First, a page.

I had no one to speak to about this fear, because no one wants to ever discuss sex, and no one ever wants to discuss antidepressants let alone sex and antidepressants.
So if my antidepressants kill my sex drive, will that actually make me more depressed?
There's always a catch to everything in life. I don't know about you, but I always feel like I'm compromising something: a thriving career or a thriving love life. The marvelous taste of cake or feeling good in my damn skinny jeans. Happiness or f*cking horniness.
Nothing will ever be perfect. If I take Prozac, I might gain a few pounds or have a decreased sex drive. I might also be a part of the stigmatized 25 percent of society who's shamed for having a mental illness.
But if I didn't take Prozac, I would be battling the uphill climb of major depressive disorder.
Isn't that life? There is always a give and take. And you want to know something, kittens? That's okay. Medicated or unmedicated, life will never be perfect. We can only do our best by making decisions that serve us.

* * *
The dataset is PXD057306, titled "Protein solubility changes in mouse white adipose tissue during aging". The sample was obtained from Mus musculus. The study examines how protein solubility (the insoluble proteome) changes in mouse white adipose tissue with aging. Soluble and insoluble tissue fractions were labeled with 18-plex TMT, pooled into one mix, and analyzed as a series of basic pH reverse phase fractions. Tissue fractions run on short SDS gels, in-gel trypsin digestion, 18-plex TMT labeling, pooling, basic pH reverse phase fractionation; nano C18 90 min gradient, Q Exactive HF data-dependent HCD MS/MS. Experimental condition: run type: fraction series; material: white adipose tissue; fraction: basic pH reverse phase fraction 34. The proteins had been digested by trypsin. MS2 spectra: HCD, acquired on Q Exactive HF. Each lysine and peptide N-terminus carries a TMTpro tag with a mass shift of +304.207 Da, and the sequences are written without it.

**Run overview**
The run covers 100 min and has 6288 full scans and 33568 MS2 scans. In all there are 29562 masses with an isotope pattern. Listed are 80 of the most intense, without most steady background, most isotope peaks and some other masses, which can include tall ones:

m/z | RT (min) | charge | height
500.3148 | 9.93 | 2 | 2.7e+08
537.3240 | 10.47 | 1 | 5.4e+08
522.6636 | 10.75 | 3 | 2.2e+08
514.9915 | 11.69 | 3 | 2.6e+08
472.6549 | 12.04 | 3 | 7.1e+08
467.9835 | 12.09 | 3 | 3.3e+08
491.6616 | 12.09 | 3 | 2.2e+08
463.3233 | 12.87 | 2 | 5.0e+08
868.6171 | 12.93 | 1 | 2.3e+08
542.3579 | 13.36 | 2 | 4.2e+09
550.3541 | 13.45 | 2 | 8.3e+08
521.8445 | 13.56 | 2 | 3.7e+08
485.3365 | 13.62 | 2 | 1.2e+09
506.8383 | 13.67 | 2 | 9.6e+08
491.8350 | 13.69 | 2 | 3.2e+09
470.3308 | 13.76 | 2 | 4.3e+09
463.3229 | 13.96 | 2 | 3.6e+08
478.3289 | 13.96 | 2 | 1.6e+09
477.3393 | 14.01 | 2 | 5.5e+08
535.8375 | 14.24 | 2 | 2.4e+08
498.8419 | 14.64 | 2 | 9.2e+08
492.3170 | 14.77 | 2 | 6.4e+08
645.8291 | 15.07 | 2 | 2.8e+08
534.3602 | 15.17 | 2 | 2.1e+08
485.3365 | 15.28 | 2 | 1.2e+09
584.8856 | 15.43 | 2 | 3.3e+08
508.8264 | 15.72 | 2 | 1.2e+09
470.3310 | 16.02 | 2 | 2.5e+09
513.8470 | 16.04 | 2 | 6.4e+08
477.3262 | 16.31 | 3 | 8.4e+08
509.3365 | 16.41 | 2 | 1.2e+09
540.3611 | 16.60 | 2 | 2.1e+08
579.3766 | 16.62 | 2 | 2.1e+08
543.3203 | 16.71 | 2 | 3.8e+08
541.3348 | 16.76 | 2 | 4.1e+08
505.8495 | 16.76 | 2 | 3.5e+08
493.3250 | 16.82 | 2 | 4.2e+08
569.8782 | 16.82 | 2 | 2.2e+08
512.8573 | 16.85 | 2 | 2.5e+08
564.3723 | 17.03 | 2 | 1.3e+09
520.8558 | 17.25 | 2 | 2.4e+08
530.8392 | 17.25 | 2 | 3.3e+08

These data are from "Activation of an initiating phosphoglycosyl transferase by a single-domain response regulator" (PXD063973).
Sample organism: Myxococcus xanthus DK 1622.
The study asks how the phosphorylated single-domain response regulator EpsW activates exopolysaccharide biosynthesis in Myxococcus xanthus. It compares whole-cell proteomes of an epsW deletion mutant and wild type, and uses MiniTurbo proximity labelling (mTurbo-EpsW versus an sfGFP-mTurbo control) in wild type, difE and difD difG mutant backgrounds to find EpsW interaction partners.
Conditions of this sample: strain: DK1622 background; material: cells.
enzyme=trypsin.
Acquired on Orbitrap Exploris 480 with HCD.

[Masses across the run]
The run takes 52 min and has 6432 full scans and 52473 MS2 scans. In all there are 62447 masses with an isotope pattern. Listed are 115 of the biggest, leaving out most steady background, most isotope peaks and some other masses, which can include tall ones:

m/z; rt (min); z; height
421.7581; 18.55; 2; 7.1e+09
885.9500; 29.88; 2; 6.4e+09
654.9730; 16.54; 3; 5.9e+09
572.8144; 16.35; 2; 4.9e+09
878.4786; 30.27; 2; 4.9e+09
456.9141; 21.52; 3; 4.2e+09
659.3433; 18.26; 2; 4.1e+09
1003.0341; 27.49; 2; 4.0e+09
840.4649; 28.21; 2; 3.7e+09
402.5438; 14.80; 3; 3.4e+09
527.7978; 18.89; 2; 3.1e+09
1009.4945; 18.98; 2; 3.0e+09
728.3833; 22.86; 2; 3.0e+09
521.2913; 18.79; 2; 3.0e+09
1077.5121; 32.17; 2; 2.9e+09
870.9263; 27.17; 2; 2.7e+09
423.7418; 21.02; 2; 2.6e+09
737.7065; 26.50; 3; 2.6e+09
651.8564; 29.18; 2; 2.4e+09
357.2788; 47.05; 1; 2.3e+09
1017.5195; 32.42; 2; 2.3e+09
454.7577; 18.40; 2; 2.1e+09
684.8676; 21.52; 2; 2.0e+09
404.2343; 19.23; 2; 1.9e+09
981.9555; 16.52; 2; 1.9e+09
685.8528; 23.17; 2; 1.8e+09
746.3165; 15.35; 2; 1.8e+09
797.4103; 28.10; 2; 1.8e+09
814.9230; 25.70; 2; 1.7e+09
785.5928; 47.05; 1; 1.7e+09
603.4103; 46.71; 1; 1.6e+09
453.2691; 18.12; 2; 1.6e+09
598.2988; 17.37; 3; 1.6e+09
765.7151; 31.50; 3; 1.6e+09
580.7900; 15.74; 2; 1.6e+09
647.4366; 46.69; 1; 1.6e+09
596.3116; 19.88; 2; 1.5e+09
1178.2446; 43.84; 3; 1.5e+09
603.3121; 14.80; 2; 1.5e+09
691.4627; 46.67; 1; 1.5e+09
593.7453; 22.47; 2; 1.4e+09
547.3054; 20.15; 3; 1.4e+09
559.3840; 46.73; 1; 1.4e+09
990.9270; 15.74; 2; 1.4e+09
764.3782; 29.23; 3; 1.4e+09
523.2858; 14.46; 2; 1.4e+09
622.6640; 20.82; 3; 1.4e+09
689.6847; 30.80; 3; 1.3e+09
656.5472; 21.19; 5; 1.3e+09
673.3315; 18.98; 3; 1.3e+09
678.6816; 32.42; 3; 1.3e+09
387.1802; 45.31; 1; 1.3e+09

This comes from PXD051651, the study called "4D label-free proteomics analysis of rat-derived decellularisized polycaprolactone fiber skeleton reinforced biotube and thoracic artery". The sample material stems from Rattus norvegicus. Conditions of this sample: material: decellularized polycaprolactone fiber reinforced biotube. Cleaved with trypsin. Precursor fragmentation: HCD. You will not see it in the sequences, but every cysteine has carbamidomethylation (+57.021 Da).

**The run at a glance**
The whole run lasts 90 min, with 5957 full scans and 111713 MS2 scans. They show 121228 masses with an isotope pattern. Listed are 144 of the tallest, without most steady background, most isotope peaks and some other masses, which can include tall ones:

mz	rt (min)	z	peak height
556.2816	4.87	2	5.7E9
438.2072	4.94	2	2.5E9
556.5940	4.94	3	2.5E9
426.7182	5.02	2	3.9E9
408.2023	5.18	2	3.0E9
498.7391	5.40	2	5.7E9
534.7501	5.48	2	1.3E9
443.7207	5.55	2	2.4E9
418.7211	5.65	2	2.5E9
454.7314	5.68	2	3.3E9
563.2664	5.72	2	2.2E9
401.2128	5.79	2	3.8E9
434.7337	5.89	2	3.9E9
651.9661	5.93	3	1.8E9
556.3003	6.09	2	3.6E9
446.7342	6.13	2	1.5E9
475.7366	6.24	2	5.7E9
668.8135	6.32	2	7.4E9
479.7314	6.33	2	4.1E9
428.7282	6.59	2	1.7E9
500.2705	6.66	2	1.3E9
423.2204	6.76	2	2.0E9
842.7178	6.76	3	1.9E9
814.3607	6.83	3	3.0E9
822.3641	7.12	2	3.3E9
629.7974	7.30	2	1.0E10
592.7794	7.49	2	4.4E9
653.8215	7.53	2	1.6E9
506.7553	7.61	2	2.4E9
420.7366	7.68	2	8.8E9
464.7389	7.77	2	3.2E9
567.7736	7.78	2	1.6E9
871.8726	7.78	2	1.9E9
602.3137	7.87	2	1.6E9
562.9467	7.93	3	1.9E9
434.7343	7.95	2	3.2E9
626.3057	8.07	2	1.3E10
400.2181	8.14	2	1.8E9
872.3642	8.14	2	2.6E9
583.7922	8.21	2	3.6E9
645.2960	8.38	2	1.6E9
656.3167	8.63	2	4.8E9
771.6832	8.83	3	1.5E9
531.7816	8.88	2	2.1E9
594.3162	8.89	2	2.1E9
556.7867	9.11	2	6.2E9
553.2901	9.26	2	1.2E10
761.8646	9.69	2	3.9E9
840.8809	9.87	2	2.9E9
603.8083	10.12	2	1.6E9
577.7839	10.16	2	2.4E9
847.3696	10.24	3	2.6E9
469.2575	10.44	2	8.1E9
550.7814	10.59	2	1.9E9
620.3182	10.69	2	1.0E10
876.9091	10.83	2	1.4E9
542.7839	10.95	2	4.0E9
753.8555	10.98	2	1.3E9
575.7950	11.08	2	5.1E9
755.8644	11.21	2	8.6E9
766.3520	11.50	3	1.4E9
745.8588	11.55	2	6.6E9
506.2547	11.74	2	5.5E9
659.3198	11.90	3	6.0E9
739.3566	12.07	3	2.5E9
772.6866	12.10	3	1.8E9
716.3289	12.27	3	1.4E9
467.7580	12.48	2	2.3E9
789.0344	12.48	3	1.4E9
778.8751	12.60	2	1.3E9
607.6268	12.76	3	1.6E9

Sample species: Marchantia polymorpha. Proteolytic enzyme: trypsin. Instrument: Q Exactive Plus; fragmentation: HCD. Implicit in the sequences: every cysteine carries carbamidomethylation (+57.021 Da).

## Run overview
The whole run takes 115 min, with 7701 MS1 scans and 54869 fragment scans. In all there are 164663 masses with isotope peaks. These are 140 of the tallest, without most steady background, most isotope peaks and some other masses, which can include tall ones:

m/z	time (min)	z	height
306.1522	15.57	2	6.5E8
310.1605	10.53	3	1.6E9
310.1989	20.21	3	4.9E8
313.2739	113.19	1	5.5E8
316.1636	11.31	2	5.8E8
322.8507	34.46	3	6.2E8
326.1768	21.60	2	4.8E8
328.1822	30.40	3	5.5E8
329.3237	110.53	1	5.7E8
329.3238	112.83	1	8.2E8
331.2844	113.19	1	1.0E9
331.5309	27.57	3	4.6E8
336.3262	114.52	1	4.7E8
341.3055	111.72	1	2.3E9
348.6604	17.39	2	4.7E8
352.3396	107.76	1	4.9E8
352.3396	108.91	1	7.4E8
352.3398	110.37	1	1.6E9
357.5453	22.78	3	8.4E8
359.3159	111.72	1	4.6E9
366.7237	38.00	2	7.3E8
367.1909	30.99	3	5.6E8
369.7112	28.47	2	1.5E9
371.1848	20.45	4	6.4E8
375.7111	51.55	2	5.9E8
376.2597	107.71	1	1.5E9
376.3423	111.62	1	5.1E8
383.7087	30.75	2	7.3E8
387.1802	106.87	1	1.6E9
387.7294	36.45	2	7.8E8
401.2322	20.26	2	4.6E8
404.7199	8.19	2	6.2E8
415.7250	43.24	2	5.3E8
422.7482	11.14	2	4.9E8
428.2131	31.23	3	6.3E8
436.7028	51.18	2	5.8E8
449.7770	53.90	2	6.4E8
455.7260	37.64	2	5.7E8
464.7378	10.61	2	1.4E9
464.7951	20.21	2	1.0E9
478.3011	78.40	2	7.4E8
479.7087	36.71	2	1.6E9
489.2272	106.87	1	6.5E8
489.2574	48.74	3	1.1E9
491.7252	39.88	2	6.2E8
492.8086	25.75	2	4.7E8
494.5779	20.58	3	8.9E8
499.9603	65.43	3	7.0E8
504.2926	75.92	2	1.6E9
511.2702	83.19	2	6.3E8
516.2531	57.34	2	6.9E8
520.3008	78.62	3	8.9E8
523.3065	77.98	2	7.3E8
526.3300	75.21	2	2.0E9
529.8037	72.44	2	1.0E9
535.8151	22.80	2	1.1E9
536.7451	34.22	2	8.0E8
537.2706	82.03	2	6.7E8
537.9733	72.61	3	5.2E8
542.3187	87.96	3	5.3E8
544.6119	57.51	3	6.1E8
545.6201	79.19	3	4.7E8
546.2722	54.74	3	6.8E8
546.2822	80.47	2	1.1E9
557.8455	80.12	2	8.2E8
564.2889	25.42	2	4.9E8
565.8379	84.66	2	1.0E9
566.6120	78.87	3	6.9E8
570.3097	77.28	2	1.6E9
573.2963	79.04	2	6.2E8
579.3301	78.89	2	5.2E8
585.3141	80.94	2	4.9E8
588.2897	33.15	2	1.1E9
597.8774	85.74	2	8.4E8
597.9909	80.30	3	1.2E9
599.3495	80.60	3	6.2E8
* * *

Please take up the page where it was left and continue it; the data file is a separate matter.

Maybe the side effects of Prozac are too much for you. Or maybe the depression without Prozac is too much. Figure it out for yourself and hold your gorgeous head up gloriously high and listen to NO ONE except your own gut and your trusted medical professional.
Personally speaking, I'm two months in and Prozac has helped me tremendously. I'm still wildly creative. I'm still quirky and definitely still bat-sh*t crazy (I'm writing about sex and meds on the internet. No one in his or her right mind would do such thing).
But best of all, I'm still me – a more balanced, stable version, who's moving forward and feeling good about herself. And I'd take that over the desperately horny, hot mess trainwreck who doesn't have the wherewithal to get out of bed in the morning any day.
If you or anyone you know is struggling with mental health, you're not alone. For professional help, visit Mental Health America.